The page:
The Lewis & Clark Bicentennial Commemoration kicked off on January 14, 2003, on a cold winter morning in Monticello, Virginia. Tremendous work had gone into readying the stage for the Grand Opening the Tent of Many Voices. The entire exhibit got smudged in preparation for upcoming prayers.
The US flag alongside the Eagle staff were carried in with pride and respect for both the United States and the Indian Nations, as the White Shield Drum Corps (from Fort Berthold Indian Reservation) sang sacred songs around the drum. The drum sends prayers, hopes and dreams to the Creator. It is the “heartbeat of the Nation”. The Sacred Blessings were performed by tribal representatives of the Saponi Nation, the Santee Sioux Tribe of Nebraska, the Confederated Tribes of the Umatilla Reservation, and the Clatsop Indians of the Lower Columbia Region.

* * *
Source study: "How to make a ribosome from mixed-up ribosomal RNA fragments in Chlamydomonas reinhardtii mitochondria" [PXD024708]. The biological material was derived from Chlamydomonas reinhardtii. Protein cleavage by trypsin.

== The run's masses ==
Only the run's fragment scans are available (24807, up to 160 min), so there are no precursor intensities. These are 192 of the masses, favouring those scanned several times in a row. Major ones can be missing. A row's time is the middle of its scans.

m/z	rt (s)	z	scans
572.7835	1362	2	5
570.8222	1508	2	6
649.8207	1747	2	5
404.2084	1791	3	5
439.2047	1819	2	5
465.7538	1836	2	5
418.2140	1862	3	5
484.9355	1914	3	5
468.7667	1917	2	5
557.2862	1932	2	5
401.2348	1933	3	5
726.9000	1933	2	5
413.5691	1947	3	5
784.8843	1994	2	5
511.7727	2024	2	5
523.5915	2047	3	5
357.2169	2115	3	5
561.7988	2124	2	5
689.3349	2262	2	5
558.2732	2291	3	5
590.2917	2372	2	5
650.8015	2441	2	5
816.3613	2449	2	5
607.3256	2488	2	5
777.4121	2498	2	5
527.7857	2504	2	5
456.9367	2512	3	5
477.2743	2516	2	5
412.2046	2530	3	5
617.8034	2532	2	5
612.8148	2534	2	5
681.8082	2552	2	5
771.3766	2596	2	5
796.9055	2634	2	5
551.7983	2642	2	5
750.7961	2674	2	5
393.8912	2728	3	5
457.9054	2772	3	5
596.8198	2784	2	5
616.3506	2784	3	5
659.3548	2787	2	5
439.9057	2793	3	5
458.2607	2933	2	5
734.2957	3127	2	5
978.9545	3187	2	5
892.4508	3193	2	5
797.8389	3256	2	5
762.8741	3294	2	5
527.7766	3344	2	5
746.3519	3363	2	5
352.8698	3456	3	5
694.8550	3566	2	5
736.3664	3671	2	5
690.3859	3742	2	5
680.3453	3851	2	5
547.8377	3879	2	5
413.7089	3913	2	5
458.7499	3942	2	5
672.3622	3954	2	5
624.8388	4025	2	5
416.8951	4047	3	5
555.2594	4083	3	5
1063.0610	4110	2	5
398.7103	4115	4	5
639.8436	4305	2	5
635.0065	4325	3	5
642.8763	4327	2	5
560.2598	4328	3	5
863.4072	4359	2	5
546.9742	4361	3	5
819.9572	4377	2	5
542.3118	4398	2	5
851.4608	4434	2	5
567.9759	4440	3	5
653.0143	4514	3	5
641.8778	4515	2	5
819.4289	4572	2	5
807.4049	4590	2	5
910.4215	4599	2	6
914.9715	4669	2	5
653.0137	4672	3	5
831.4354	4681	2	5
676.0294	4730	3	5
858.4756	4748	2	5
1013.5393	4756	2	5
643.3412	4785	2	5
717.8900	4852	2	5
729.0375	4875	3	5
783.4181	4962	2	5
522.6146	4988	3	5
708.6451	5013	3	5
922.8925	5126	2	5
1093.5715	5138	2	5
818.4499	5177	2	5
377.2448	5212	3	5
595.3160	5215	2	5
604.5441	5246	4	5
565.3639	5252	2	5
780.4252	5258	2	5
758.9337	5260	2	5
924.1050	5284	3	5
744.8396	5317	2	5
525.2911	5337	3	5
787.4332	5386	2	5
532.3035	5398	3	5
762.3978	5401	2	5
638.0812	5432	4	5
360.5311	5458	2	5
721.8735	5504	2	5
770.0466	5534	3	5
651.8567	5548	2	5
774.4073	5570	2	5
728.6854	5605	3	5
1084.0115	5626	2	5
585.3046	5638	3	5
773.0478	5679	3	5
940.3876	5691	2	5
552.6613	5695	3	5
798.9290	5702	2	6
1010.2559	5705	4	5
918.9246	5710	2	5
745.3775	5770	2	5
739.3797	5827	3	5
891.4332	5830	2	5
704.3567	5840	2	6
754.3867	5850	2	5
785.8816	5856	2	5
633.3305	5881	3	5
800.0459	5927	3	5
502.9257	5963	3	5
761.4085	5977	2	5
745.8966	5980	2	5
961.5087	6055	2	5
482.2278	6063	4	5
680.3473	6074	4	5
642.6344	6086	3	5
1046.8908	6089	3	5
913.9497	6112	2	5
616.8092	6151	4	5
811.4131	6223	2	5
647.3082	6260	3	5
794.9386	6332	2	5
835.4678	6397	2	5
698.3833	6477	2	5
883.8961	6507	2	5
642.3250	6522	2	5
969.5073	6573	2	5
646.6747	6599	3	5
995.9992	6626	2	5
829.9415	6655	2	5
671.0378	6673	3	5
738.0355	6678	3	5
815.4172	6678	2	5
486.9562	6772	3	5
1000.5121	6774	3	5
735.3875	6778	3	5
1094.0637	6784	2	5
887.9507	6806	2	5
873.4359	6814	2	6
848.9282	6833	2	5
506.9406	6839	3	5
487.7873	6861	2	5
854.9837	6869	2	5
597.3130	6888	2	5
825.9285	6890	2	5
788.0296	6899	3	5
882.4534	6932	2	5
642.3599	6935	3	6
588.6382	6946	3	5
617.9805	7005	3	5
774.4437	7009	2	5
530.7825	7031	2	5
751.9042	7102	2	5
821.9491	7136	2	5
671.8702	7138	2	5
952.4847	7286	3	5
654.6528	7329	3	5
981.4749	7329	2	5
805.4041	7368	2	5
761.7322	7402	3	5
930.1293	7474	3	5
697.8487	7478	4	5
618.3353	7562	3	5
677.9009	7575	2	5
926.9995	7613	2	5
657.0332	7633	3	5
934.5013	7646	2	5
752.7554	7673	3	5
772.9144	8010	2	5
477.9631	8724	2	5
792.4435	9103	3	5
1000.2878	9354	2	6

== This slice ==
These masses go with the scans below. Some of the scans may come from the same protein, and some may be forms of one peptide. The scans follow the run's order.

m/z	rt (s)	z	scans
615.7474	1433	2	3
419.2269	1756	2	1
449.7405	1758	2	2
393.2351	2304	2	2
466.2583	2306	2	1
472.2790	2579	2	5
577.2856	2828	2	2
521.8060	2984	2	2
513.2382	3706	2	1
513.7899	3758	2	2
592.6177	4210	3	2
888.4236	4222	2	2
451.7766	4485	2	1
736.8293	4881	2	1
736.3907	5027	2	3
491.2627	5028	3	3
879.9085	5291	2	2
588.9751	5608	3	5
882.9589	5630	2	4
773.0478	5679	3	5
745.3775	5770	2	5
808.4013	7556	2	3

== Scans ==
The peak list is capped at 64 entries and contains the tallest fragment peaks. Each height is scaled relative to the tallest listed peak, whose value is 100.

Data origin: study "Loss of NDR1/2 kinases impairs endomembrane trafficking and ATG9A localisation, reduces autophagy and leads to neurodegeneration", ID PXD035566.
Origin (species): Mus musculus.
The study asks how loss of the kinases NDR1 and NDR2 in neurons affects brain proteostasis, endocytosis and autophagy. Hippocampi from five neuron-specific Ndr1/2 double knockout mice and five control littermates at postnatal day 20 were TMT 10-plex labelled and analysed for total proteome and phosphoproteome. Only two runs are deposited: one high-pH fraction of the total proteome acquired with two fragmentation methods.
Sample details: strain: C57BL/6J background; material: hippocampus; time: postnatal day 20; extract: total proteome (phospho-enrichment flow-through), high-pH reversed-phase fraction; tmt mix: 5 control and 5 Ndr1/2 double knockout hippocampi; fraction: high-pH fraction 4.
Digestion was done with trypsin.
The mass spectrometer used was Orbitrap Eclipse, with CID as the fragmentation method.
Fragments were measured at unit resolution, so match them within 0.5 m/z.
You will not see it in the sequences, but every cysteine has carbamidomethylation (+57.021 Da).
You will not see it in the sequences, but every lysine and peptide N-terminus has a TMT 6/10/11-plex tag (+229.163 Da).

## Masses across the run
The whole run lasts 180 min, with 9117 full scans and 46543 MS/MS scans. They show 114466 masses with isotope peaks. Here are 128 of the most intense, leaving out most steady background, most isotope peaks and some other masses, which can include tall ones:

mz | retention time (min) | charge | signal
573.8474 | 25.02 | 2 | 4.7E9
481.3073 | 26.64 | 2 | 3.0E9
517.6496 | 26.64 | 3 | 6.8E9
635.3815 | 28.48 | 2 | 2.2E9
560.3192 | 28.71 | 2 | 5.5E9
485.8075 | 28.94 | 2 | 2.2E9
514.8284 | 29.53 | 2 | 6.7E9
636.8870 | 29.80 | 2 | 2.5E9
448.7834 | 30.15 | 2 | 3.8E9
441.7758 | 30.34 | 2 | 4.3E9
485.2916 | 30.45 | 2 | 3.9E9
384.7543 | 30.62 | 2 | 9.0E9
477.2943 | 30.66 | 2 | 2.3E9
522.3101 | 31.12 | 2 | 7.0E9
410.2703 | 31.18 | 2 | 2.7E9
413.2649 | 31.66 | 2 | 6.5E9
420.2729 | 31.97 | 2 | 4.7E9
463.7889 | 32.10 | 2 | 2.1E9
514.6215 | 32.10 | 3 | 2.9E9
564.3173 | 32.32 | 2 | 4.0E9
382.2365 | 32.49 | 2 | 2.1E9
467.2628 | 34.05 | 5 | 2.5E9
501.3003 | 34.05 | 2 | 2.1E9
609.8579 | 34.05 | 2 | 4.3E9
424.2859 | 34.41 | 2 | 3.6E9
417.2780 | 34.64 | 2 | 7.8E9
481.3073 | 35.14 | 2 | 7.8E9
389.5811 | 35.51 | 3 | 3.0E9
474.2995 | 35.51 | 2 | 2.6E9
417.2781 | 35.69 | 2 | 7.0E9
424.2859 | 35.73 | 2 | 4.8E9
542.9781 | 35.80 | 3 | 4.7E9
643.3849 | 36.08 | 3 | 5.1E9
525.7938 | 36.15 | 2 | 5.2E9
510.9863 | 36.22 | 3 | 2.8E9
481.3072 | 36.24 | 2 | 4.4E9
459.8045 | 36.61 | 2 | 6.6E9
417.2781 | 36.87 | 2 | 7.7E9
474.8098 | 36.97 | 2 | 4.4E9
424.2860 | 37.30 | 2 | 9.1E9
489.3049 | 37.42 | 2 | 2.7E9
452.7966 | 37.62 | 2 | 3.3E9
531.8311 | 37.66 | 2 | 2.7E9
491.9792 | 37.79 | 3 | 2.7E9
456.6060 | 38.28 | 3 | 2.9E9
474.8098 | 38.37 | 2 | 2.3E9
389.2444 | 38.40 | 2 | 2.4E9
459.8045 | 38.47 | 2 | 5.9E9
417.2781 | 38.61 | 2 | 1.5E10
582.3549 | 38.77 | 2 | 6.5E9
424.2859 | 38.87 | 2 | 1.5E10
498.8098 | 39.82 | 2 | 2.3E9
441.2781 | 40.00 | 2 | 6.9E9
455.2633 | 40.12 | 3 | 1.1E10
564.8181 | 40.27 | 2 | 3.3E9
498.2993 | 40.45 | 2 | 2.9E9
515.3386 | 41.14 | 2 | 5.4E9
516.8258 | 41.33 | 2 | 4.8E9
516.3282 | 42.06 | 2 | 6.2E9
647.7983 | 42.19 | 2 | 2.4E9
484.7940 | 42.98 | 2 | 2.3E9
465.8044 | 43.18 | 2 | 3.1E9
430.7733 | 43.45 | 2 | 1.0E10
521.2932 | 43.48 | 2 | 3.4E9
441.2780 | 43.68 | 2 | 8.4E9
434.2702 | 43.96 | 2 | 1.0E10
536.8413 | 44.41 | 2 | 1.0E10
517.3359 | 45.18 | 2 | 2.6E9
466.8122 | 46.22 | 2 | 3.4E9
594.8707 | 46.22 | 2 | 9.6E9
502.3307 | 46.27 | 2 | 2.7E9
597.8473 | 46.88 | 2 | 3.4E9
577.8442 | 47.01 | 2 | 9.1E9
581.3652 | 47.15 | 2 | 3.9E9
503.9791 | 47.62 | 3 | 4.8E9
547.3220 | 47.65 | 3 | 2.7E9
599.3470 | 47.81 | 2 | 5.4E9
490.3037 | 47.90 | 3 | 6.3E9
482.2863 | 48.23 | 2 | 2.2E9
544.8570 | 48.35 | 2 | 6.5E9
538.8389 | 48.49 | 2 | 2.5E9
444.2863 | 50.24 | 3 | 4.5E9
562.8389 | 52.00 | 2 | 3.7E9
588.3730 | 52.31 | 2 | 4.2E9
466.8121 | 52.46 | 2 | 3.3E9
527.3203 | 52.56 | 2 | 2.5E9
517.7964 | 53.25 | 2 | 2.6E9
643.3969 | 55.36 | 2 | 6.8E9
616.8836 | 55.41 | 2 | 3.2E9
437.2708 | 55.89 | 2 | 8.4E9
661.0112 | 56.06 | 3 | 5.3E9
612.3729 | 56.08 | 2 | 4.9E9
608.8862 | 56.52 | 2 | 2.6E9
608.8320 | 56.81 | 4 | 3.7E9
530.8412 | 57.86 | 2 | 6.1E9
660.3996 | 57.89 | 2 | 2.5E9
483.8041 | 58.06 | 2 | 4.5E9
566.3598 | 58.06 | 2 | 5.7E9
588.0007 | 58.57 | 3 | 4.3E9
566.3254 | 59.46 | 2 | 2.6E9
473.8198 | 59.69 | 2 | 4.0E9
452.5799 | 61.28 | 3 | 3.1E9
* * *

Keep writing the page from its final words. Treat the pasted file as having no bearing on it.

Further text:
Elder Alan Kitto, Dakota Sioux, performed a prayer ceremony. He told a story of great grief, of how following First Contact with non-Indians, his people got hunted down, decimated and defeated by the U.S. Army in the mid-1800's - only to be terrorized by white settlers for years to come. This is the reason for the Wiping of the Tears Prayer. The past cannot be forgotten. Many tears in the audience were wiped with a ceremonial red cloth and an eagle's wing.
Alan Kitto is also a veteran of the Korean War and for him to fight for this country he had to temporarily "become" Caucasian. This Bicentennial is not a celebration of history, but it was intended as a commemoration of Lewis & Clark's journey of discovery. Their objective was to communicate with the many Indian nations. Countless times they had to ask for help. In return they were blessed with genuine hospitality and friendship.
The Occaneechi Band of the Saponi Nation then blessed the mobile truck exhibit and its travelers from East to West in all 4 directions.Over the next few days we heard from representatives of the Blackfeet, the Shawnee, the Chinook and the Nez Perce; we had Fiddlin' Foresters, Re-enactors and USGS Scientists, and storytelling fluteplayers who shared with us their culture and their knowledge, setting the pace of things to come for the next 1130 days.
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